Andrea is a 28-year-old Scottish woman. After suffering years of domestic violence, Andrea was arrested for attempting to murder her boyfriend. The attempted murder charge was subsequently dropped to wounding and she was sentenced recently.
Andrea is writing from a women’s prison in England.
13 October 2008
The keys entered my cell door at 6:30am. My shaking hands picked up my bags, and I walked through the prison to the reception for my final strip search. As the guards sealed my belongings, my nerves were at a high point.
I sat and had my morning coffee, but my stomach was unfit for eating breakfast. It was churning.
By 7:30am I made my way to the “sweat box” (a big white prison van) and sat down. I could barely breathe. All I could think was, This is it, which repeated over and over in my mind.
As it was a 2 ½ hour journey to the court, I decided to have a nap, as I never slept the night before. Before nodding off, I prayed to God:
Oh Lord please hear my voice and answer my prayer.
I know I have committed a terrible crime and deserve to be punished for just a little longer.
Oh Lord, I am so sorry and just wish to put things right.
Lord I pray for a sentence of no longer than 3 ½ years.
Oh Lord, please answer my prayer.
Then I drifted off to a silent sleep.
I arrived at the court around 10:15am.
As my wrists were cuffed, I started to have cold sweats. I was taken to a cell, uncuffed and then to a visit from my barrister.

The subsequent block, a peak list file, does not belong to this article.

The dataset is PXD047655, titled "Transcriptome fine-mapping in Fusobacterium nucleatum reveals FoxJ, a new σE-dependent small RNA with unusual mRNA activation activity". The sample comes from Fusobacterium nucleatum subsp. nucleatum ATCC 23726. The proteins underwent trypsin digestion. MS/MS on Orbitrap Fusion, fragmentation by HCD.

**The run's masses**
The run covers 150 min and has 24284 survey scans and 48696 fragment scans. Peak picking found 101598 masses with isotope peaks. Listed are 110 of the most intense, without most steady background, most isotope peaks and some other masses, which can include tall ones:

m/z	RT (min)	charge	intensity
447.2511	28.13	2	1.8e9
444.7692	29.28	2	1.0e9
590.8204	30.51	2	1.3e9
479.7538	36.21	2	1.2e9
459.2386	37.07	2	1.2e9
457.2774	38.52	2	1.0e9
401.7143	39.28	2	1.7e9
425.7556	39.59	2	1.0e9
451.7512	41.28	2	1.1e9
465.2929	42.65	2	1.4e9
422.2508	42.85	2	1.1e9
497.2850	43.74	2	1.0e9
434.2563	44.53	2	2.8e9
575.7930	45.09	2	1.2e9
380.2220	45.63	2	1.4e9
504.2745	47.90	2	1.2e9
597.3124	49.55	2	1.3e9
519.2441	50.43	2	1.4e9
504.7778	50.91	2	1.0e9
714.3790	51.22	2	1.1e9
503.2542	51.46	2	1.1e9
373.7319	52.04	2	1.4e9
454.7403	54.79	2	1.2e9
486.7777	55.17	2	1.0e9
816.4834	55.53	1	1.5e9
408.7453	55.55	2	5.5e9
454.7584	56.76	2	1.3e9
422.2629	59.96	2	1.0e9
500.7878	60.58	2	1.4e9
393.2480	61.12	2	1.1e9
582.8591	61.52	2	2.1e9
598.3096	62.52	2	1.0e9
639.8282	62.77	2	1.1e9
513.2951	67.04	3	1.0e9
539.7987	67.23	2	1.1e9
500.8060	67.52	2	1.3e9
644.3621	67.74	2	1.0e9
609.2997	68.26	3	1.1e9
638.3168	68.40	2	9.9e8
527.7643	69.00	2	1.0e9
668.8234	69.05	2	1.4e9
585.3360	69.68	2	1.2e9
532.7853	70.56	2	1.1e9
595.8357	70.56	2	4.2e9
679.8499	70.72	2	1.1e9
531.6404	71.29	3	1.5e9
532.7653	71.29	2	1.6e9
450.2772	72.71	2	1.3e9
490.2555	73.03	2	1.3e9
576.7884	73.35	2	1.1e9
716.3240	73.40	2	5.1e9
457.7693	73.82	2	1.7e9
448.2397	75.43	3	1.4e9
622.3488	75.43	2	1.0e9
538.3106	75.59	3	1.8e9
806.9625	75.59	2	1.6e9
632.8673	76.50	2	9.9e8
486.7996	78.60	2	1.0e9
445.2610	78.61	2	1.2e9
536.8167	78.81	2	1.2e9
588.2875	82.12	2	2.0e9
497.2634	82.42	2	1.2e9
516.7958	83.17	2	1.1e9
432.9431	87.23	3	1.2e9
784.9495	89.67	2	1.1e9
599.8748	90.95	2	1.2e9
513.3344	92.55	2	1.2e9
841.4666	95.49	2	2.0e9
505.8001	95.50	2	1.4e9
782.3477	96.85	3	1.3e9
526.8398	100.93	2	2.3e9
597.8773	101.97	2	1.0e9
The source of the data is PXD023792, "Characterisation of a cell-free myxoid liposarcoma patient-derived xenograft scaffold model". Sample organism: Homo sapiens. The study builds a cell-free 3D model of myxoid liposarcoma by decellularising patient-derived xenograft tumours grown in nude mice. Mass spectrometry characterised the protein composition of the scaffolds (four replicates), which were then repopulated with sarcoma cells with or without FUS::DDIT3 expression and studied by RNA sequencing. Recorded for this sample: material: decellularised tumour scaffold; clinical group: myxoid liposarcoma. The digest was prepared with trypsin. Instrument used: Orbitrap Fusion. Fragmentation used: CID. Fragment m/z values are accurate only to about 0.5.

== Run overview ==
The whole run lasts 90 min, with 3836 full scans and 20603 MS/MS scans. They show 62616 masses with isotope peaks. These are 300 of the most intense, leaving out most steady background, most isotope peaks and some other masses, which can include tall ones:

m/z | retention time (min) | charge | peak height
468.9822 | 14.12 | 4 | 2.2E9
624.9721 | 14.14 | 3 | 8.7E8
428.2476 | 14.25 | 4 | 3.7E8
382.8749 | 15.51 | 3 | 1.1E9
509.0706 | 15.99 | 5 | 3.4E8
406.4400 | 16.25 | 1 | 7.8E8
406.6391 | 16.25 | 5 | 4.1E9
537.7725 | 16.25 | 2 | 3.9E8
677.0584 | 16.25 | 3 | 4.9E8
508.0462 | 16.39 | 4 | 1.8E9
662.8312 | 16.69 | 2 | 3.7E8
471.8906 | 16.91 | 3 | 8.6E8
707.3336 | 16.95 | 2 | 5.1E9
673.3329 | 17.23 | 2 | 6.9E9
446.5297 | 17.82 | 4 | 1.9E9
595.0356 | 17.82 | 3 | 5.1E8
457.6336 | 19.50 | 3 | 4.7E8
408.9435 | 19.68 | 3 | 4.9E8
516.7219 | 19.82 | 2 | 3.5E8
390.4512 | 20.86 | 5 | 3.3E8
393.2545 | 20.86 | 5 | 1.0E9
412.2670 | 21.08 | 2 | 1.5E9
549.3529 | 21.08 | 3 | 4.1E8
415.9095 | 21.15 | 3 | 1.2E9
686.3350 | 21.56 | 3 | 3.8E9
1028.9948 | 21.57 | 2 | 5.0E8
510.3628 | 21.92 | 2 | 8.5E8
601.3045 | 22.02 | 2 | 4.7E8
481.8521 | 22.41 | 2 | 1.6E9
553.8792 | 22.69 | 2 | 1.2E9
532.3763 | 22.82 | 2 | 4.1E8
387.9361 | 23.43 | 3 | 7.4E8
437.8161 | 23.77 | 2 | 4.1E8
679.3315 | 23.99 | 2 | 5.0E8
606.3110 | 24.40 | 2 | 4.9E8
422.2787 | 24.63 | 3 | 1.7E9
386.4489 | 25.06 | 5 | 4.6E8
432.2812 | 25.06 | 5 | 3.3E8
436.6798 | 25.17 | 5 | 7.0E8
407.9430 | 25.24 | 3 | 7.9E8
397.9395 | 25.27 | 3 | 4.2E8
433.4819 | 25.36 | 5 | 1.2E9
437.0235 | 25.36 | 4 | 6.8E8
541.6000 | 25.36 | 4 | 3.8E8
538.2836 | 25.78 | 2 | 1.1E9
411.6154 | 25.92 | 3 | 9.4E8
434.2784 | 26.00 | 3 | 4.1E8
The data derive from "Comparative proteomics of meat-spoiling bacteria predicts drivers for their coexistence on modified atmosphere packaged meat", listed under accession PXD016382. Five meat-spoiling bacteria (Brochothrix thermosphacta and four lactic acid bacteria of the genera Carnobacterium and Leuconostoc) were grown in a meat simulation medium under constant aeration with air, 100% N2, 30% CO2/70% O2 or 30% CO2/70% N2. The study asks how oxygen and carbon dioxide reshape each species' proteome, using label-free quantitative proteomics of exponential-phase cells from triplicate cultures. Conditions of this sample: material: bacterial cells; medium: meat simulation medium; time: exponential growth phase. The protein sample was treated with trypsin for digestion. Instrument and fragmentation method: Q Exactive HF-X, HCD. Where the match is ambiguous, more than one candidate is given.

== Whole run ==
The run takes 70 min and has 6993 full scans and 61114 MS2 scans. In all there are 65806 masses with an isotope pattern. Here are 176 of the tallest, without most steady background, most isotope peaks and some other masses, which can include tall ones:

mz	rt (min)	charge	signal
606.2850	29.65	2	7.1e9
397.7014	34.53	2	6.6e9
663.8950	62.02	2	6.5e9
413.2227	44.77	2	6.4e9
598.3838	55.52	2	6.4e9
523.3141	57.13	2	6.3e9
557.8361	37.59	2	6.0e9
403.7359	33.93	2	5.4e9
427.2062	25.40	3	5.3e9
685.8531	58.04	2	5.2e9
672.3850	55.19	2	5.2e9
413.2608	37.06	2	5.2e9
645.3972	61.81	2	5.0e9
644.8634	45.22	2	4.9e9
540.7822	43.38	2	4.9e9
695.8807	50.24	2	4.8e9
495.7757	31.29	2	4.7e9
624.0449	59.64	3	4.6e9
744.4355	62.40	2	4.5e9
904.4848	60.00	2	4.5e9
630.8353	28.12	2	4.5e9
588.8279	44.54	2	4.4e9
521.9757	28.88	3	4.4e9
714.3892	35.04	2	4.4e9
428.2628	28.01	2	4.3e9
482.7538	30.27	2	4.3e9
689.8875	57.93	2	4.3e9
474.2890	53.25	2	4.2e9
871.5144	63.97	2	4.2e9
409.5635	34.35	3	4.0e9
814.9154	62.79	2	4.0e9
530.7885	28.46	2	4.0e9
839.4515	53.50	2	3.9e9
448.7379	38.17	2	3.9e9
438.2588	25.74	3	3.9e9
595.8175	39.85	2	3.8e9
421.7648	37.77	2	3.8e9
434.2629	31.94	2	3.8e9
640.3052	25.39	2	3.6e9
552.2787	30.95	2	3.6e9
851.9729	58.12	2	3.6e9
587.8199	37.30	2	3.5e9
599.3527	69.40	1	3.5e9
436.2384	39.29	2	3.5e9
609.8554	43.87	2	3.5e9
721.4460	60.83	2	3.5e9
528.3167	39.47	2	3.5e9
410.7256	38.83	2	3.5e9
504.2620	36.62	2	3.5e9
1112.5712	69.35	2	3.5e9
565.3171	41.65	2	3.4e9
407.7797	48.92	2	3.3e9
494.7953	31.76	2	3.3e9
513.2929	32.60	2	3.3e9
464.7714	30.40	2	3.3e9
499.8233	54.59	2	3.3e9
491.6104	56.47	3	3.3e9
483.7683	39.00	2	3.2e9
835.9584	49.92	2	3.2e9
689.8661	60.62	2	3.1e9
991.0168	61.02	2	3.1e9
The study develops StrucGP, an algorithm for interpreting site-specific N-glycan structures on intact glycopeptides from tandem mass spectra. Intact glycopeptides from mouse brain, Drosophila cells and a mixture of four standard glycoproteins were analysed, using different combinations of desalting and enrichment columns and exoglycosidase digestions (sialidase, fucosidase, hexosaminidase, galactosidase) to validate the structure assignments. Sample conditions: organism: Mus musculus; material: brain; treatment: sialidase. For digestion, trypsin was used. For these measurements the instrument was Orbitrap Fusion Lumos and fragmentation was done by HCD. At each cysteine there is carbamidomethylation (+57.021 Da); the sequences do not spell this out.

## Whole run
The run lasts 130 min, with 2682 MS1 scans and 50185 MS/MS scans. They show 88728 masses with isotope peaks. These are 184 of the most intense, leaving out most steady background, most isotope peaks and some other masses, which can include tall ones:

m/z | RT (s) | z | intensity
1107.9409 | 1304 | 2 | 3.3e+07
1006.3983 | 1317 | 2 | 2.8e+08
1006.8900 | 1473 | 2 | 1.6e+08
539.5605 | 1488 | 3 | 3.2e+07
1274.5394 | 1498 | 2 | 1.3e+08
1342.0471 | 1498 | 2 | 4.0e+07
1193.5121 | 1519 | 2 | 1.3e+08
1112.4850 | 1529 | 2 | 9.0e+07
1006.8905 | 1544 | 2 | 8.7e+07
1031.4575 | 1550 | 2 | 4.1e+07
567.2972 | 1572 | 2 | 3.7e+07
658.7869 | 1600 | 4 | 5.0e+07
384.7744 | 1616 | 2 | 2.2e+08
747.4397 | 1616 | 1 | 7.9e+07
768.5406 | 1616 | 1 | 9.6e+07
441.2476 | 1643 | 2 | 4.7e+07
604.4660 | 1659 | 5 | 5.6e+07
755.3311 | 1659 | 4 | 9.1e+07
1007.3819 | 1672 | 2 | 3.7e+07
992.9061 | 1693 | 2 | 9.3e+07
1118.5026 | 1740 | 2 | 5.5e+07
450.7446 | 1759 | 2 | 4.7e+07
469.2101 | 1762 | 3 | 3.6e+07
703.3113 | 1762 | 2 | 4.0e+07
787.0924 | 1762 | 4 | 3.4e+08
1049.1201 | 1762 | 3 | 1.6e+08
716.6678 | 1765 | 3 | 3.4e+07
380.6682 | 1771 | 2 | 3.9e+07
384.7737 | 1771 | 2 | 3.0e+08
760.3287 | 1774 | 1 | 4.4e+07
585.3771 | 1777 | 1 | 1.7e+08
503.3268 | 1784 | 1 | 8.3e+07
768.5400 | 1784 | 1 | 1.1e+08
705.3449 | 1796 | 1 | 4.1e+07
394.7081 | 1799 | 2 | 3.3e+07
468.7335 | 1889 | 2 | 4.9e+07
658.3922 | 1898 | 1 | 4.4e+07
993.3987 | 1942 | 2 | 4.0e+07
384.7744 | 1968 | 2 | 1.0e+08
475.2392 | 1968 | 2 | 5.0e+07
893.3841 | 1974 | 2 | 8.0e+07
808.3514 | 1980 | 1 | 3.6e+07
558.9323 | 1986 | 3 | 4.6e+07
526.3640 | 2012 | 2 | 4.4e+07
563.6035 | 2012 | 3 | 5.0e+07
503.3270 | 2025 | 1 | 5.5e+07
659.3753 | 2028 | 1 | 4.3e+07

“How are you?”
“Good, but very nervous.”
He started to discuss my case, and then mentioned a sentencing range of 4 to 7 years. The latter being an extended sentence.
I felt like I had swallowed my heart.
My only relief was upon hearing that my medical, psychological, and probation reports were all in my favour.
He then says, “OK. I’ll see you soon and good luck.”
At that point, I said to myself, I bloody need it.
I returned to the cell, put my head down on a pile of magazines and fell asleep.
The door opened.
“It’s time!” an officer said, and cuffed me.
Slowly, I walked to the courtroom. I paused at the door, took a deep breath and then walked in to looks from the reporters, prosecution and judge.
“Yes, Your Honour.”
They started to talk about my crime, making me out to be a right animal. I had expected this.
I looked at the faces all around, all looking at me in disgust.
My barrister took his stand.
It was then my years of receiving domestic violence were spoken about, and the faces soon changed. I was relieved to see faces of sadness and not disgust. My injuries were disclosed (not that I was in a bad way). I had only suffered two cuts to my throat and as per normal another black eye, but I was used to all of that.
By this time my nervousness had gone and I felt somewhat happy with myself.
Ten minutes later, I was sentenced to 40 months in prison. I smiled in relief and said, “Thank you,” to the judge.
It was the worst but best day of my life. My prayer was answered. Justice was done, I believe.
Since returning to the prison I have been happy – well as happy as one can be considering.
I have received my release date: 23rd February 2010. But I can apply for tag curfew in October 2009 and be on licence till 25th October 2011.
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Shaun P. Attwood